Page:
Universities are introducing staff "capability" policies as a way of managing lecturers' performance outside disciplinary procedures, according to the University and College Union.
A motion to be debated at the UCU annual congress at the end of May notes that Newcastle University and other institutions have introduced capability procedures despite the union's "strong reservations".
"There is extensive experience in further education suggesting that this procedure will be used punitively," the motion says. It claims that capability procedures are "another example arising from the application of performance management techniques first introduced in the private sector, which has nothing to do with academia".
Universities say the procedures are needed to manage staff performance rather than misconduct issues. The UCU believes disciplinary procedures can be used for both.
A spokesman from the union's northern regional committee, which is proposing the motion, said: "These procedures are a micromanagement tool. They have been used in further education as a fast-track way to get rid of people, instead of the disciplinary process. We've heard of one university where capability procedures were used against an academic who was not publishing in the right journals."
Capability also fed into the appraisal process, the union spokesman said, with "appraisal being moved away from career development". For example, information from student questionnaires was being used to question capability in appraisal, he said.
A Newcastle spokesperson said the development and implementation of its capability policy had been carried out in negotiation with all campus trade unions.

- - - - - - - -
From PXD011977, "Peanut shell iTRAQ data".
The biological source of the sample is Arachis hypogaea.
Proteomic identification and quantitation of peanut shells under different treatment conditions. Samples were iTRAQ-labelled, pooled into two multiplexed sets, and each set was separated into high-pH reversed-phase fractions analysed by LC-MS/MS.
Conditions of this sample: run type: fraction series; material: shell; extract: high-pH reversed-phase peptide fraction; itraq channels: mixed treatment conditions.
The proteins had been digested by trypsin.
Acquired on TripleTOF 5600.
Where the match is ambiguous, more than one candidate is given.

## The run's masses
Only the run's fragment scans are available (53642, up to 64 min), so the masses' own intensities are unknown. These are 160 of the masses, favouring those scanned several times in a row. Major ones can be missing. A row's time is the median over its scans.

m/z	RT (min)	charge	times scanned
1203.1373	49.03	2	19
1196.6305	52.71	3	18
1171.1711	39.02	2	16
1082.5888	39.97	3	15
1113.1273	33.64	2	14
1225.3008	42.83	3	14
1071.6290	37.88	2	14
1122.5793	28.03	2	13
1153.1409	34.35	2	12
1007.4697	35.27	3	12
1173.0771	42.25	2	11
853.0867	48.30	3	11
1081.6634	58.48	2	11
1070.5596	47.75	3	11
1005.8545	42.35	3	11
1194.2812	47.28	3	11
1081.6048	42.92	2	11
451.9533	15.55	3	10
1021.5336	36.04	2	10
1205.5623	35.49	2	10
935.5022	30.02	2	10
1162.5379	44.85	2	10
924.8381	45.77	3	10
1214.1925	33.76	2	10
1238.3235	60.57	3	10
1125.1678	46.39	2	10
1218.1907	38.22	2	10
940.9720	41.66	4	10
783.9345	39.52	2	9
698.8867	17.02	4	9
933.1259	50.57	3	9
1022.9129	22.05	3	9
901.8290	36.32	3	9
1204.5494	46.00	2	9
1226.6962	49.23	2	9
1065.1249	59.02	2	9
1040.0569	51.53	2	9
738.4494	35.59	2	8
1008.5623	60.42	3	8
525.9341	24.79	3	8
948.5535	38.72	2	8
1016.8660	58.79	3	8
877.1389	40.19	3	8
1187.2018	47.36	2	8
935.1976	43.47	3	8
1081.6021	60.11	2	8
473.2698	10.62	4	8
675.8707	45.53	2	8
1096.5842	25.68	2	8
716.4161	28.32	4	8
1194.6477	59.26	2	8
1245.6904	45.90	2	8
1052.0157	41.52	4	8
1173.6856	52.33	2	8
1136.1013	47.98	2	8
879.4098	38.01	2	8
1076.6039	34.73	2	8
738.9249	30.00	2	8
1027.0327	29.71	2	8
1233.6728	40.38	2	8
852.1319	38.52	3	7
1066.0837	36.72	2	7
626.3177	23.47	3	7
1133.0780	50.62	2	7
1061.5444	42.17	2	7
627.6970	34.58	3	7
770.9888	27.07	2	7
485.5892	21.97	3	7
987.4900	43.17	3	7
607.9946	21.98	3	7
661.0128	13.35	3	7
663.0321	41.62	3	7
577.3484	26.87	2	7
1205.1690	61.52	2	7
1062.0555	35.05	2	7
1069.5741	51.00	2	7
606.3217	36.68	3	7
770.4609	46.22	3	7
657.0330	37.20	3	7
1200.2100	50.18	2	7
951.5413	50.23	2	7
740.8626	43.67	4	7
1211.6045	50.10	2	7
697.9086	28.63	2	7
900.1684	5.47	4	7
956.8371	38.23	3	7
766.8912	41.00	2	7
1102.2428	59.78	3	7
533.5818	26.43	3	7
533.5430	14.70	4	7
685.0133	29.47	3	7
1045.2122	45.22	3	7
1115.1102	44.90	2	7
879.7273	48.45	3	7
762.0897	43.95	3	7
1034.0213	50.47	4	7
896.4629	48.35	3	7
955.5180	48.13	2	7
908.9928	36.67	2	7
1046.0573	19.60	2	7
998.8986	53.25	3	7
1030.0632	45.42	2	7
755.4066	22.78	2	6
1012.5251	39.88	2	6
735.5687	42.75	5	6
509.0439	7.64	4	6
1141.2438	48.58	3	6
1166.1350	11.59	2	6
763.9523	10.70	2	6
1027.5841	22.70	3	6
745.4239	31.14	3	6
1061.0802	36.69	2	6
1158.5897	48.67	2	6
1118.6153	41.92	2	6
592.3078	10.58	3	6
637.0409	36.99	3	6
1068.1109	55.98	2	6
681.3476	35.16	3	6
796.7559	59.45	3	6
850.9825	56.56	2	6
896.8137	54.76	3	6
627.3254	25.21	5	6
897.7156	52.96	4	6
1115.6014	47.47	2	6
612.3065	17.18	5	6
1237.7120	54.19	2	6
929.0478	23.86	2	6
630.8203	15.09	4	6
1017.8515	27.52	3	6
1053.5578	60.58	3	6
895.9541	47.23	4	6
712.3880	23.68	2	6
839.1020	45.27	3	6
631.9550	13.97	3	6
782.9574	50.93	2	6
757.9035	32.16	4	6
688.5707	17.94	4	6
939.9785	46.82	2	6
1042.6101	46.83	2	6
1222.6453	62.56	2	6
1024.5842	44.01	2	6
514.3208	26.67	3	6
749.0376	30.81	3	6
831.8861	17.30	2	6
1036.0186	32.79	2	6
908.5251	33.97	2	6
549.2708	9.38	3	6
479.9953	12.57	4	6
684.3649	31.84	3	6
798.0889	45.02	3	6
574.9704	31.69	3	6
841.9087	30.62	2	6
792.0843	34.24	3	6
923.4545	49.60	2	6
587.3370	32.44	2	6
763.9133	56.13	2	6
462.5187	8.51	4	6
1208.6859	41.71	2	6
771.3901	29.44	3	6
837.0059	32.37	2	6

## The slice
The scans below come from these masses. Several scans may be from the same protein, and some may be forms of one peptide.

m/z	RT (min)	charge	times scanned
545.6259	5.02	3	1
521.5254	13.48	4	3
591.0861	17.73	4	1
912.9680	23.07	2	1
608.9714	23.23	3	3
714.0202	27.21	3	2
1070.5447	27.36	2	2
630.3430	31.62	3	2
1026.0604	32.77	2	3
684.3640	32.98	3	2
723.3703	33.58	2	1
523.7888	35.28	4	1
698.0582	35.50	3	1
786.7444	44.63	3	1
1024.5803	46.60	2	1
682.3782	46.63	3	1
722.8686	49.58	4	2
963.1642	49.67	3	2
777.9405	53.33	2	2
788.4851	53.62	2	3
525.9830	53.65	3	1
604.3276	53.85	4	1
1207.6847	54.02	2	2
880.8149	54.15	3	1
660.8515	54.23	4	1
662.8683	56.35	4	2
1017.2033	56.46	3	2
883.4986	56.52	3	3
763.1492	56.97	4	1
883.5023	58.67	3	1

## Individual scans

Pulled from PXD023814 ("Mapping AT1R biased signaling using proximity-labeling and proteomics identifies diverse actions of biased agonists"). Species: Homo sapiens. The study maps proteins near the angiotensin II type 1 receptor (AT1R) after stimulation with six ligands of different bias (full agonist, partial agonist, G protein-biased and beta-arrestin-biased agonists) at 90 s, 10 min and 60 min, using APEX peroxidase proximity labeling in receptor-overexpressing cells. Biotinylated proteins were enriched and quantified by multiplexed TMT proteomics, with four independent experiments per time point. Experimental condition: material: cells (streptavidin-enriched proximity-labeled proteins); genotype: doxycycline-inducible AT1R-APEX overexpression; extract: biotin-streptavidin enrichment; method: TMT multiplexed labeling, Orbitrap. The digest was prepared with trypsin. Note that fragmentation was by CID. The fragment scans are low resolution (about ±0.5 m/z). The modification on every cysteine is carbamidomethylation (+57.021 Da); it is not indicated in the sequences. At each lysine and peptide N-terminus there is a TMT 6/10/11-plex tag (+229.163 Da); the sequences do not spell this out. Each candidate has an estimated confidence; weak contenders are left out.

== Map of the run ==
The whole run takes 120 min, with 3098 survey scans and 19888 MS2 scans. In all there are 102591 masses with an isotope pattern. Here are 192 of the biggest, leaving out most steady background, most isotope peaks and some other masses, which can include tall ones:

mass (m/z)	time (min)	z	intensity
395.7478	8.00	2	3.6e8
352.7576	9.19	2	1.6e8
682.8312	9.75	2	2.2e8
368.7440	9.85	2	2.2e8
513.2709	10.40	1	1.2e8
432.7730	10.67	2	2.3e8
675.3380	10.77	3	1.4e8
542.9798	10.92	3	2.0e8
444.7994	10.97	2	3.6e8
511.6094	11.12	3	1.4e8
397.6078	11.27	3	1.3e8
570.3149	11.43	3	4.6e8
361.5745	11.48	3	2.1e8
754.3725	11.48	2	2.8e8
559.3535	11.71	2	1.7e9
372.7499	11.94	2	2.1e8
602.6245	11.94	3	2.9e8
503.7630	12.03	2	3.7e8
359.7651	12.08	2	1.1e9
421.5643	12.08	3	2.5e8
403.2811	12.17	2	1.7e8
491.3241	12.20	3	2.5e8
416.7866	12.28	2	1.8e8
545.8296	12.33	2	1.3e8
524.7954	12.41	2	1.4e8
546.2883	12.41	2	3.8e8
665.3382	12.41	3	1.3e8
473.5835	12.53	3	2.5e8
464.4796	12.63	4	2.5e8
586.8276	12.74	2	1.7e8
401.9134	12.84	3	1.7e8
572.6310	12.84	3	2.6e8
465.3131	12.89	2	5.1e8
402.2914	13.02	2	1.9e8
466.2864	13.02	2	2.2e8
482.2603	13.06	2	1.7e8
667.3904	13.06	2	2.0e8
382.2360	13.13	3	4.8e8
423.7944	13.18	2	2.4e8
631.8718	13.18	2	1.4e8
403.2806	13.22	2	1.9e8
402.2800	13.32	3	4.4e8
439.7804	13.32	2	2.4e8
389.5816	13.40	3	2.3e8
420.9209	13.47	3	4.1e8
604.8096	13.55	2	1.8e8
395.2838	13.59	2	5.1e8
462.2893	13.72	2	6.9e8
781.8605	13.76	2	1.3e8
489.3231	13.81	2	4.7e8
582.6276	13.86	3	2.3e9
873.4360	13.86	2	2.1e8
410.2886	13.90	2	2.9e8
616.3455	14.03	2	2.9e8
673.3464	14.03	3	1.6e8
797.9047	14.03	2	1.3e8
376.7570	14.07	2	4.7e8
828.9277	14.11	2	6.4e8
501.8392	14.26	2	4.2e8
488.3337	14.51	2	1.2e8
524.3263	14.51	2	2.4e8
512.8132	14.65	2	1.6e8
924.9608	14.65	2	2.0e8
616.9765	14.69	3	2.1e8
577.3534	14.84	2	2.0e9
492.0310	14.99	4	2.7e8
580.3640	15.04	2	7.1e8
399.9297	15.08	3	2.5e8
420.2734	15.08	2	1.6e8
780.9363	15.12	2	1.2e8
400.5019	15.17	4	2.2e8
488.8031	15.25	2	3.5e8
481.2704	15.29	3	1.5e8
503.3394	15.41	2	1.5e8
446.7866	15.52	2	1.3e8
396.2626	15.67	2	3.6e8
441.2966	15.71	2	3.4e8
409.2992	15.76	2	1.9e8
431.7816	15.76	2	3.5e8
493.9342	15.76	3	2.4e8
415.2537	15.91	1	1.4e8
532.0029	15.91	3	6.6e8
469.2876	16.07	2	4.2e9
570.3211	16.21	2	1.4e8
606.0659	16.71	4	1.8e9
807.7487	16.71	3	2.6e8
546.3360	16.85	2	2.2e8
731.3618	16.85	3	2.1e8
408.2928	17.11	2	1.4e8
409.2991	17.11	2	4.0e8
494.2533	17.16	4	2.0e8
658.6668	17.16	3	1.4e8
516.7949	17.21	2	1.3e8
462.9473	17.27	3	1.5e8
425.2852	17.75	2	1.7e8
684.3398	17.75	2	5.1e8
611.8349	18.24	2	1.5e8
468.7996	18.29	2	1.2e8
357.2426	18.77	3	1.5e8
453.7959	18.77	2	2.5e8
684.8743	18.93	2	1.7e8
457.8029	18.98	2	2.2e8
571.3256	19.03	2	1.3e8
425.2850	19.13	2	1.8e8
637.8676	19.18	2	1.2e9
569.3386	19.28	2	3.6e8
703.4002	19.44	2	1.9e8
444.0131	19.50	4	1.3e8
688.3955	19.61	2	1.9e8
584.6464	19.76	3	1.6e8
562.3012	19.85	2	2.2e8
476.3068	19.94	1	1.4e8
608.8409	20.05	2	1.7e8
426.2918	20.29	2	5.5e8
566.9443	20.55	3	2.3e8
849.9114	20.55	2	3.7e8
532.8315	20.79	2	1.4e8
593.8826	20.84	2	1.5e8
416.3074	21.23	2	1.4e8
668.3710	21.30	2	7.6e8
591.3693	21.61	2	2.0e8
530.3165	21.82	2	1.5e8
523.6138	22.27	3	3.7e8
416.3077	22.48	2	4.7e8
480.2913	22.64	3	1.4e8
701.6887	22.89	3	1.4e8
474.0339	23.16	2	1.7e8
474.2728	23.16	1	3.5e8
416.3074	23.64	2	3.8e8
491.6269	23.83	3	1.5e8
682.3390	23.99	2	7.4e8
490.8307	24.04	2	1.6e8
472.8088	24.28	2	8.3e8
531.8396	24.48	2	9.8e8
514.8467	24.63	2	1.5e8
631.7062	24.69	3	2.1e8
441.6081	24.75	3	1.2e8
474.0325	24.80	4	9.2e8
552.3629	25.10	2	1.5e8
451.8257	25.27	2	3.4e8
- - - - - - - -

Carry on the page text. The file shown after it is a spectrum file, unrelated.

Garry Coupland, the assistant director of human resources, said: "Monitoring performance is nothing other than normal good practice for an organisation. The emphasis of the policy ... is on the identification of any issues that might hinder an individual in performing their role to the expected standard, and therefore it allows the university to provide the appropriate support."
He said the policy was "certainly not about a 'fast track' to dismissal", rather it "protects the interests of staff by identifying a number of support measures, such as additional training and development, mentors or buddies, occupational health support, technological aids and varying the responsibilities of the job".
Dismissal would only ever be a last resort, he said, and staff would have the right to representation in the formal stages of the procedure.
University College London already has a capability policy, while Imperial College London is introducing one, and is in discussions with the union's Imperial branch.
The policy is to be used when an employee is "experiencing difficulties in sustaining an acceptable level of performance in the quantity and quality of their work despite genuine effort", an Imperial draft document says.
The union has been told that the procedure could be used in cases where a lecturer was refusing to keep up to date or where an academic was out of the habit of making research proposals.
The UCU says that both such situations could be dealt with under current disciplinary procedures because they are not issues of capability but examples of a member of staff determined not to fulfil contractual duties.
John McMullen, partner at Watson Burton LLP, said it is not easier to remove staff for underperformance than it is to remove them for misconduct. "However, there is an understandable fear from the UCU because this strikes at the autonomy of the individual that academics are used to."